B.  Children, common friends, in-laws, and current spouse, who are all alive, are a value to a person, and that includes their well-being, and their relationship with the person.

The woman should consider what the likely factual consequences of her actions would be were she to choose to abstain from going as against were she to choose to go, and to evaluate them against her hierarchy of values. 

A2: Without resorting to psychoanalysis, a funeral service can provide time and context, an event with people and stories etc. to provide reflection and closure on the loss, i.e. the passing of the woman from a world in which the deceased was alive into a world they are absent from can be quite profound.  There may be very real personal psychological reasons why the woman herself, for her own psychological well being, should go [possibly some reasons not to go].  It must be evaluated in her context.

B2:  Since others are a value to her, [and if you are a parent you will understand how precious children are (no matter what age) to a parent] in order to serve herself she cant ignore the effect that her actions have on them.  Reidy has outlined why this is important.  To a lesser degree this applies to considerations in regard to common friends, and in-laws.

The thoughts and feelings of the new spouse and the ongoing relationship are also important.  Once and if the woman decides to go, she should have a conversation with her spouse explaining WHY it makes sense for her to go, personally, and in support of other people and her relationships with them, which she values highly.  If she has a good relationship with the new spouse and he is rational and values HER, he will understand and be comfortable with it.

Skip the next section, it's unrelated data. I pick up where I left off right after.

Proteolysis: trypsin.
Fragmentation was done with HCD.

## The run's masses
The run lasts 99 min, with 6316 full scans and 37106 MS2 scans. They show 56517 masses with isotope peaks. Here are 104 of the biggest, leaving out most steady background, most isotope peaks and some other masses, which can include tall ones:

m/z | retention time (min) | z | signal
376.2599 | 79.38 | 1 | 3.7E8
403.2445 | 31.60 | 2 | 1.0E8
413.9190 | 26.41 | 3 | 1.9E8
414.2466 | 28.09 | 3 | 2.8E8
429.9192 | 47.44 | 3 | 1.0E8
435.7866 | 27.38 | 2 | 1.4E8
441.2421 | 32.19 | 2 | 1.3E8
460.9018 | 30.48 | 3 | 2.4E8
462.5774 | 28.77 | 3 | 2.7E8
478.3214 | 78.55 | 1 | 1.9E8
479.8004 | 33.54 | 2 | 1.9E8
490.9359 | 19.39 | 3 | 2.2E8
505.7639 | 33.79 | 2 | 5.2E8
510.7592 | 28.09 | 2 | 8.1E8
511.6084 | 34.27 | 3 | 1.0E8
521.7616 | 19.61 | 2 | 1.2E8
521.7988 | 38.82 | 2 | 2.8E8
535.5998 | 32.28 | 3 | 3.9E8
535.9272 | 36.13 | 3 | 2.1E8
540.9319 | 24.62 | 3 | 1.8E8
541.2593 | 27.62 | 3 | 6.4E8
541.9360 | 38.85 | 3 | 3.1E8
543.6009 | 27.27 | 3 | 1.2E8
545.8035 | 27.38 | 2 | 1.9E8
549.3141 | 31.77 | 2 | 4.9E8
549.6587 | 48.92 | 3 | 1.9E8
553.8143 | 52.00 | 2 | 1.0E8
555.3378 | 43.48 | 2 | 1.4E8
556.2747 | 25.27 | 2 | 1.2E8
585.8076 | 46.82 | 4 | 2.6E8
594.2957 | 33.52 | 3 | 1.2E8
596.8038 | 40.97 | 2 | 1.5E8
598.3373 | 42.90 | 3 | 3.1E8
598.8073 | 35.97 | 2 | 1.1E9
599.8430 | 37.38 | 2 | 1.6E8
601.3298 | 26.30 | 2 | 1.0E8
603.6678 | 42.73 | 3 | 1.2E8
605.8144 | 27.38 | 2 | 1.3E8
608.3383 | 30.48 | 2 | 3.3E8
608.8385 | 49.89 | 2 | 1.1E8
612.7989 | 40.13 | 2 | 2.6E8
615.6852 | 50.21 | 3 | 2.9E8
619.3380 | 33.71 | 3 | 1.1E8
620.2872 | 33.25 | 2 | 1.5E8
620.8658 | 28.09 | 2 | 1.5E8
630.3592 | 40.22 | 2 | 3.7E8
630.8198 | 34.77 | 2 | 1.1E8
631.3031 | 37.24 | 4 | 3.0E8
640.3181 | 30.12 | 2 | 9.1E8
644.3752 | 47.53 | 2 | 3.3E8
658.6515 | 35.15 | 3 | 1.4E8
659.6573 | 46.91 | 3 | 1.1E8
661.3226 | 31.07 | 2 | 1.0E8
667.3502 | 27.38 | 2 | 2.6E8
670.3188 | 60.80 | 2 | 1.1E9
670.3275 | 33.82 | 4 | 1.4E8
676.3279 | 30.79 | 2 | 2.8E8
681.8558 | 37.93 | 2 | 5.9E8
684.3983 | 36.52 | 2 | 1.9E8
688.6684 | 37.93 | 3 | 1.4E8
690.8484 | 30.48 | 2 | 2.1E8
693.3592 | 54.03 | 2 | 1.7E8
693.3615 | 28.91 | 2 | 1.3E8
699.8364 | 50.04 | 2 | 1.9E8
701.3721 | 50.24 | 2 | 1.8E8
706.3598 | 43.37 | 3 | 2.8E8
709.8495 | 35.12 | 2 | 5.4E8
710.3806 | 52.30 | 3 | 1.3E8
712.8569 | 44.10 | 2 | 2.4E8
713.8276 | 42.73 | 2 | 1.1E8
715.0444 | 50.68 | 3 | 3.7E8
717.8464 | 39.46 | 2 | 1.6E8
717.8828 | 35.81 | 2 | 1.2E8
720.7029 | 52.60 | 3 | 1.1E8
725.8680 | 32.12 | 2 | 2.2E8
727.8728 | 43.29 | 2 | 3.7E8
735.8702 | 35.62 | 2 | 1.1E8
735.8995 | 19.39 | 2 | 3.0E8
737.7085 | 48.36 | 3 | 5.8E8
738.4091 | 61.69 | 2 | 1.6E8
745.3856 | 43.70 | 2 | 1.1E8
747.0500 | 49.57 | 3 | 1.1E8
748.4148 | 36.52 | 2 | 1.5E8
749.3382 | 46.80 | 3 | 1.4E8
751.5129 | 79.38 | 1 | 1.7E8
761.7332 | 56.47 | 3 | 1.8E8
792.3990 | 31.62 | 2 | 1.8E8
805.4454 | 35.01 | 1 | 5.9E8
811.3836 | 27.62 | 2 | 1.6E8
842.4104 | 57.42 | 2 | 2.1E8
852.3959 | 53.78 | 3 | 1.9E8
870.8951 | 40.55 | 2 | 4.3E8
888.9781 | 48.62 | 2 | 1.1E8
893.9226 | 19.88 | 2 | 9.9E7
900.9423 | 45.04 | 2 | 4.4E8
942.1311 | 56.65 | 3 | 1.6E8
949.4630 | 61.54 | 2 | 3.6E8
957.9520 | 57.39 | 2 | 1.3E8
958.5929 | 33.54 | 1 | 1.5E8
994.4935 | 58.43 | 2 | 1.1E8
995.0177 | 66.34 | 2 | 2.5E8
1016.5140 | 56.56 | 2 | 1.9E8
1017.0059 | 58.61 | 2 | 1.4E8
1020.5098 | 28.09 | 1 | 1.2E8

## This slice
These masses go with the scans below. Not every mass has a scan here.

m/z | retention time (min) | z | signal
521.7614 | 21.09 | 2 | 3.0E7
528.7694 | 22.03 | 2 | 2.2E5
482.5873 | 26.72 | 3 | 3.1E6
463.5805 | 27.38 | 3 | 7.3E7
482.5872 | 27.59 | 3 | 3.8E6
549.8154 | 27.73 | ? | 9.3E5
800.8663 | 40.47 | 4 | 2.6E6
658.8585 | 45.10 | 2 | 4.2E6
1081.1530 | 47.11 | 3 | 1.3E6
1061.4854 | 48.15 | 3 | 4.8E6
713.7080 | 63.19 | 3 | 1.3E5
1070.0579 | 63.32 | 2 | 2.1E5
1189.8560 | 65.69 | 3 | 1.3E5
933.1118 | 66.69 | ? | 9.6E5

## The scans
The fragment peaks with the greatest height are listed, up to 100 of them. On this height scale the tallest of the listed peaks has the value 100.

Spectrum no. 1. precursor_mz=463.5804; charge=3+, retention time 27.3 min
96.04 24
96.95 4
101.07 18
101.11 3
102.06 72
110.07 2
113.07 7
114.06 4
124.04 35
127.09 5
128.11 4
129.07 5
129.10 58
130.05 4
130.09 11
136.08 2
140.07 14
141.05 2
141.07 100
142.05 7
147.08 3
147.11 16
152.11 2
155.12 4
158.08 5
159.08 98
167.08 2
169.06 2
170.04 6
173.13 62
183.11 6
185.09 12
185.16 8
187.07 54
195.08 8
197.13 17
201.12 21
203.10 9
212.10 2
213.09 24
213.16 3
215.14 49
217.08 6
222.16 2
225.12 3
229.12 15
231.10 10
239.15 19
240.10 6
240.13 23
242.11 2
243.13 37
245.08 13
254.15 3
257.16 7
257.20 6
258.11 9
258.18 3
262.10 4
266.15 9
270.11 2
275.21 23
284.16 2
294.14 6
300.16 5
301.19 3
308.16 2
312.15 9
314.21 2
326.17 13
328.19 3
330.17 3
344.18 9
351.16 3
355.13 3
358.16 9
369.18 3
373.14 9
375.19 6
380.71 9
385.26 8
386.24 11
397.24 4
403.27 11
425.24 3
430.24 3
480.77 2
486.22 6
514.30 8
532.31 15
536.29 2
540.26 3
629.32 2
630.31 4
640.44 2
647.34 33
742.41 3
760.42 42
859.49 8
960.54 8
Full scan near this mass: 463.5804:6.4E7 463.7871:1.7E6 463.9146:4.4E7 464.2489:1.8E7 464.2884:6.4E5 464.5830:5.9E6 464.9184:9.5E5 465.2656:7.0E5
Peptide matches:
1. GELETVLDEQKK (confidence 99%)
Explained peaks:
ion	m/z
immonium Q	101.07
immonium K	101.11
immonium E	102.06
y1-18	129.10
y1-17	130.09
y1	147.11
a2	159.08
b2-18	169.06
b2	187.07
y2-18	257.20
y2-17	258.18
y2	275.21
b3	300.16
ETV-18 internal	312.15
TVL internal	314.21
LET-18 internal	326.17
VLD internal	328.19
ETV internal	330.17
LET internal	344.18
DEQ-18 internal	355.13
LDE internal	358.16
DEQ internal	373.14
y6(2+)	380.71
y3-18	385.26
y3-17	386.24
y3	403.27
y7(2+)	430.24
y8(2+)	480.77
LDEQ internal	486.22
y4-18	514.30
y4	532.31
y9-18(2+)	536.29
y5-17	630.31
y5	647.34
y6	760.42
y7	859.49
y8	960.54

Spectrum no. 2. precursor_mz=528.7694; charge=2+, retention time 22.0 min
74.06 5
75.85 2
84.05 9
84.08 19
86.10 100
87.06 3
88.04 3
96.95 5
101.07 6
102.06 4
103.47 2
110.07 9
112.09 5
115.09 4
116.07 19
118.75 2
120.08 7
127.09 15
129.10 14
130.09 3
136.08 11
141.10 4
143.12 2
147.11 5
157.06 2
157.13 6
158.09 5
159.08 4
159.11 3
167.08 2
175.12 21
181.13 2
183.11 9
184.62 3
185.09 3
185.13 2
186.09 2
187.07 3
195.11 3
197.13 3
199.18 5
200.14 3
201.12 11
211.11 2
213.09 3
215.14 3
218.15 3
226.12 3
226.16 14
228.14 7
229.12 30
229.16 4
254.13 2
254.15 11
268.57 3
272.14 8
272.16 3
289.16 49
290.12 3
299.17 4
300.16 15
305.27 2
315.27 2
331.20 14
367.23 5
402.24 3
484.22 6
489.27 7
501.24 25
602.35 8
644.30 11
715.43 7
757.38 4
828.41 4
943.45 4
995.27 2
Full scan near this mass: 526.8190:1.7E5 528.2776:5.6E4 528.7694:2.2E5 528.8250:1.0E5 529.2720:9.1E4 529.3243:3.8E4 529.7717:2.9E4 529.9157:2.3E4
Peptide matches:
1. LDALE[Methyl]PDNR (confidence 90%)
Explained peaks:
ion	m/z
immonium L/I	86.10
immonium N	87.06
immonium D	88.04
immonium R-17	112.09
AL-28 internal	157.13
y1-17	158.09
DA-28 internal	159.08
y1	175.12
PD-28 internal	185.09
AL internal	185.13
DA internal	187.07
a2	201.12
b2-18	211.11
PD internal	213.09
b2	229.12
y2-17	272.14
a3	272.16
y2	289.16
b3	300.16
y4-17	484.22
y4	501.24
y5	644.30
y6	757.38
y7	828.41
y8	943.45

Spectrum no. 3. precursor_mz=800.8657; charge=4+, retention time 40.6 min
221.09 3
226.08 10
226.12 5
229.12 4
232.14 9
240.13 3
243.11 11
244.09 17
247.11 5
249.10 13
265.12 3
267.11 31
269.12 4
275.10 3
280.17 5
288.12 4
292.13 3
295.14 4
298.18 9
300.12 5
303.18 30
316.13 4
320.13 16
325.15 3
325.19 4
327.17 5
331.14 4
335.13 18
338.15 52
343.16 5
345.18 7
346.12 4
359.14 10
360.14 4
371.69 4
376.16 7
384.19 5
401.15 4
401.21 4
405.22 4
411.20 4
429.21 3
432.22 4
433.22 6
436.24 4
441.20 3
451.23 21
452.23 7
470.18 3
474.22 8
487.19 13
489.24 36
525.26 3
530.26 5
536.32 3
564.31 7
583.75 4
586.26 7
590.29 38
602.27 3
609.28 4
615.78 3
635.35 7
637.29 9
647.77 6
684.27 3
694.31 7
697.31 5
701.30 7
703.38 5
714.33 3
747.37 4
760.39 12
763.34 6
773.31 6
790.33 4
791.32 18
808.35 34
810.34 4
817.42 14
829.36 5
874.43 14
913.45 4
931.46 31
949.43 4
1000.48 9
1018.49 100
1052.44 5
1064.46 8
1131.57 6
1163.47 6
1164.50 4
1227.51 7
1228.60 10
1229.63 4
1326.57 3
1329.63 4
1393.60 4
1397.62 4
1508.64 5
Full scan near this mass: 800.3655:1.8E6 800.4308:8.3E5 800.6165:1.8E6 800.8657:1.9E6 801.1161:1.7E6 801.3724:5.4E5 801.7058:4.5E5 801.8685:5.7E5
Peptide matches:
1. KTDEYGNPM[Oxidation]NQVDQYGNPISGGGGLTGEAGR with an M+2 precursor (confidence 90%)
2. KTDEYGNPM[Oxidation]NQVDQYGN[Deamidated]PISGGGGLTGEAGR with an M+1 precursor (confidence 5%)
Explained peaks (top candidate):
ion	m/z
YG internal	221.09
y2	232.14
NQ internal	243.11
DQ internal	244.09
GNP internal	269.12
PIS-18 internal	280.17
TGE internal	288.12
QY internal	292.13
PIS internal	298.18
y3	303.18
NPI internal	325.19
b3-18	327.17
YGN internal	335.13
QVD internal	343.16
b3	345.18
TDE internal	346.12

IF he is NOT rational, DOES NOT value her, or if their relationship is rocky to the point he does not or is unwilling to understand, then the context changes drastically, and the moral questions open up to much broader than simply deciding whether or not to attend a funeral...to a whole range of options including, taking a hard look at who she is with and whether they should stay together.

 

 

 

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I think we have to look at the situation as a coin. On one side we have the the ex couple's wife who decides to attend the funeral because they made peace after the divorce even though the man verbally abused her. On the other we have the new couple or husband, that is "being" disrespected because his wife is attending her ex's funeral. She has the choice of going or not, but she should talk with her husband and ask if he is ok with that, because if he isn't then I understand she shouldn't. Also there's the fact of children; if they had children together she should attend the funeral out of respect. Either way she should attend the funeral out of respect, but then again she should talk with her husband to see if he doesn't mind because it wouldn't not be fair for him that she attended when he didn't like the idea at all.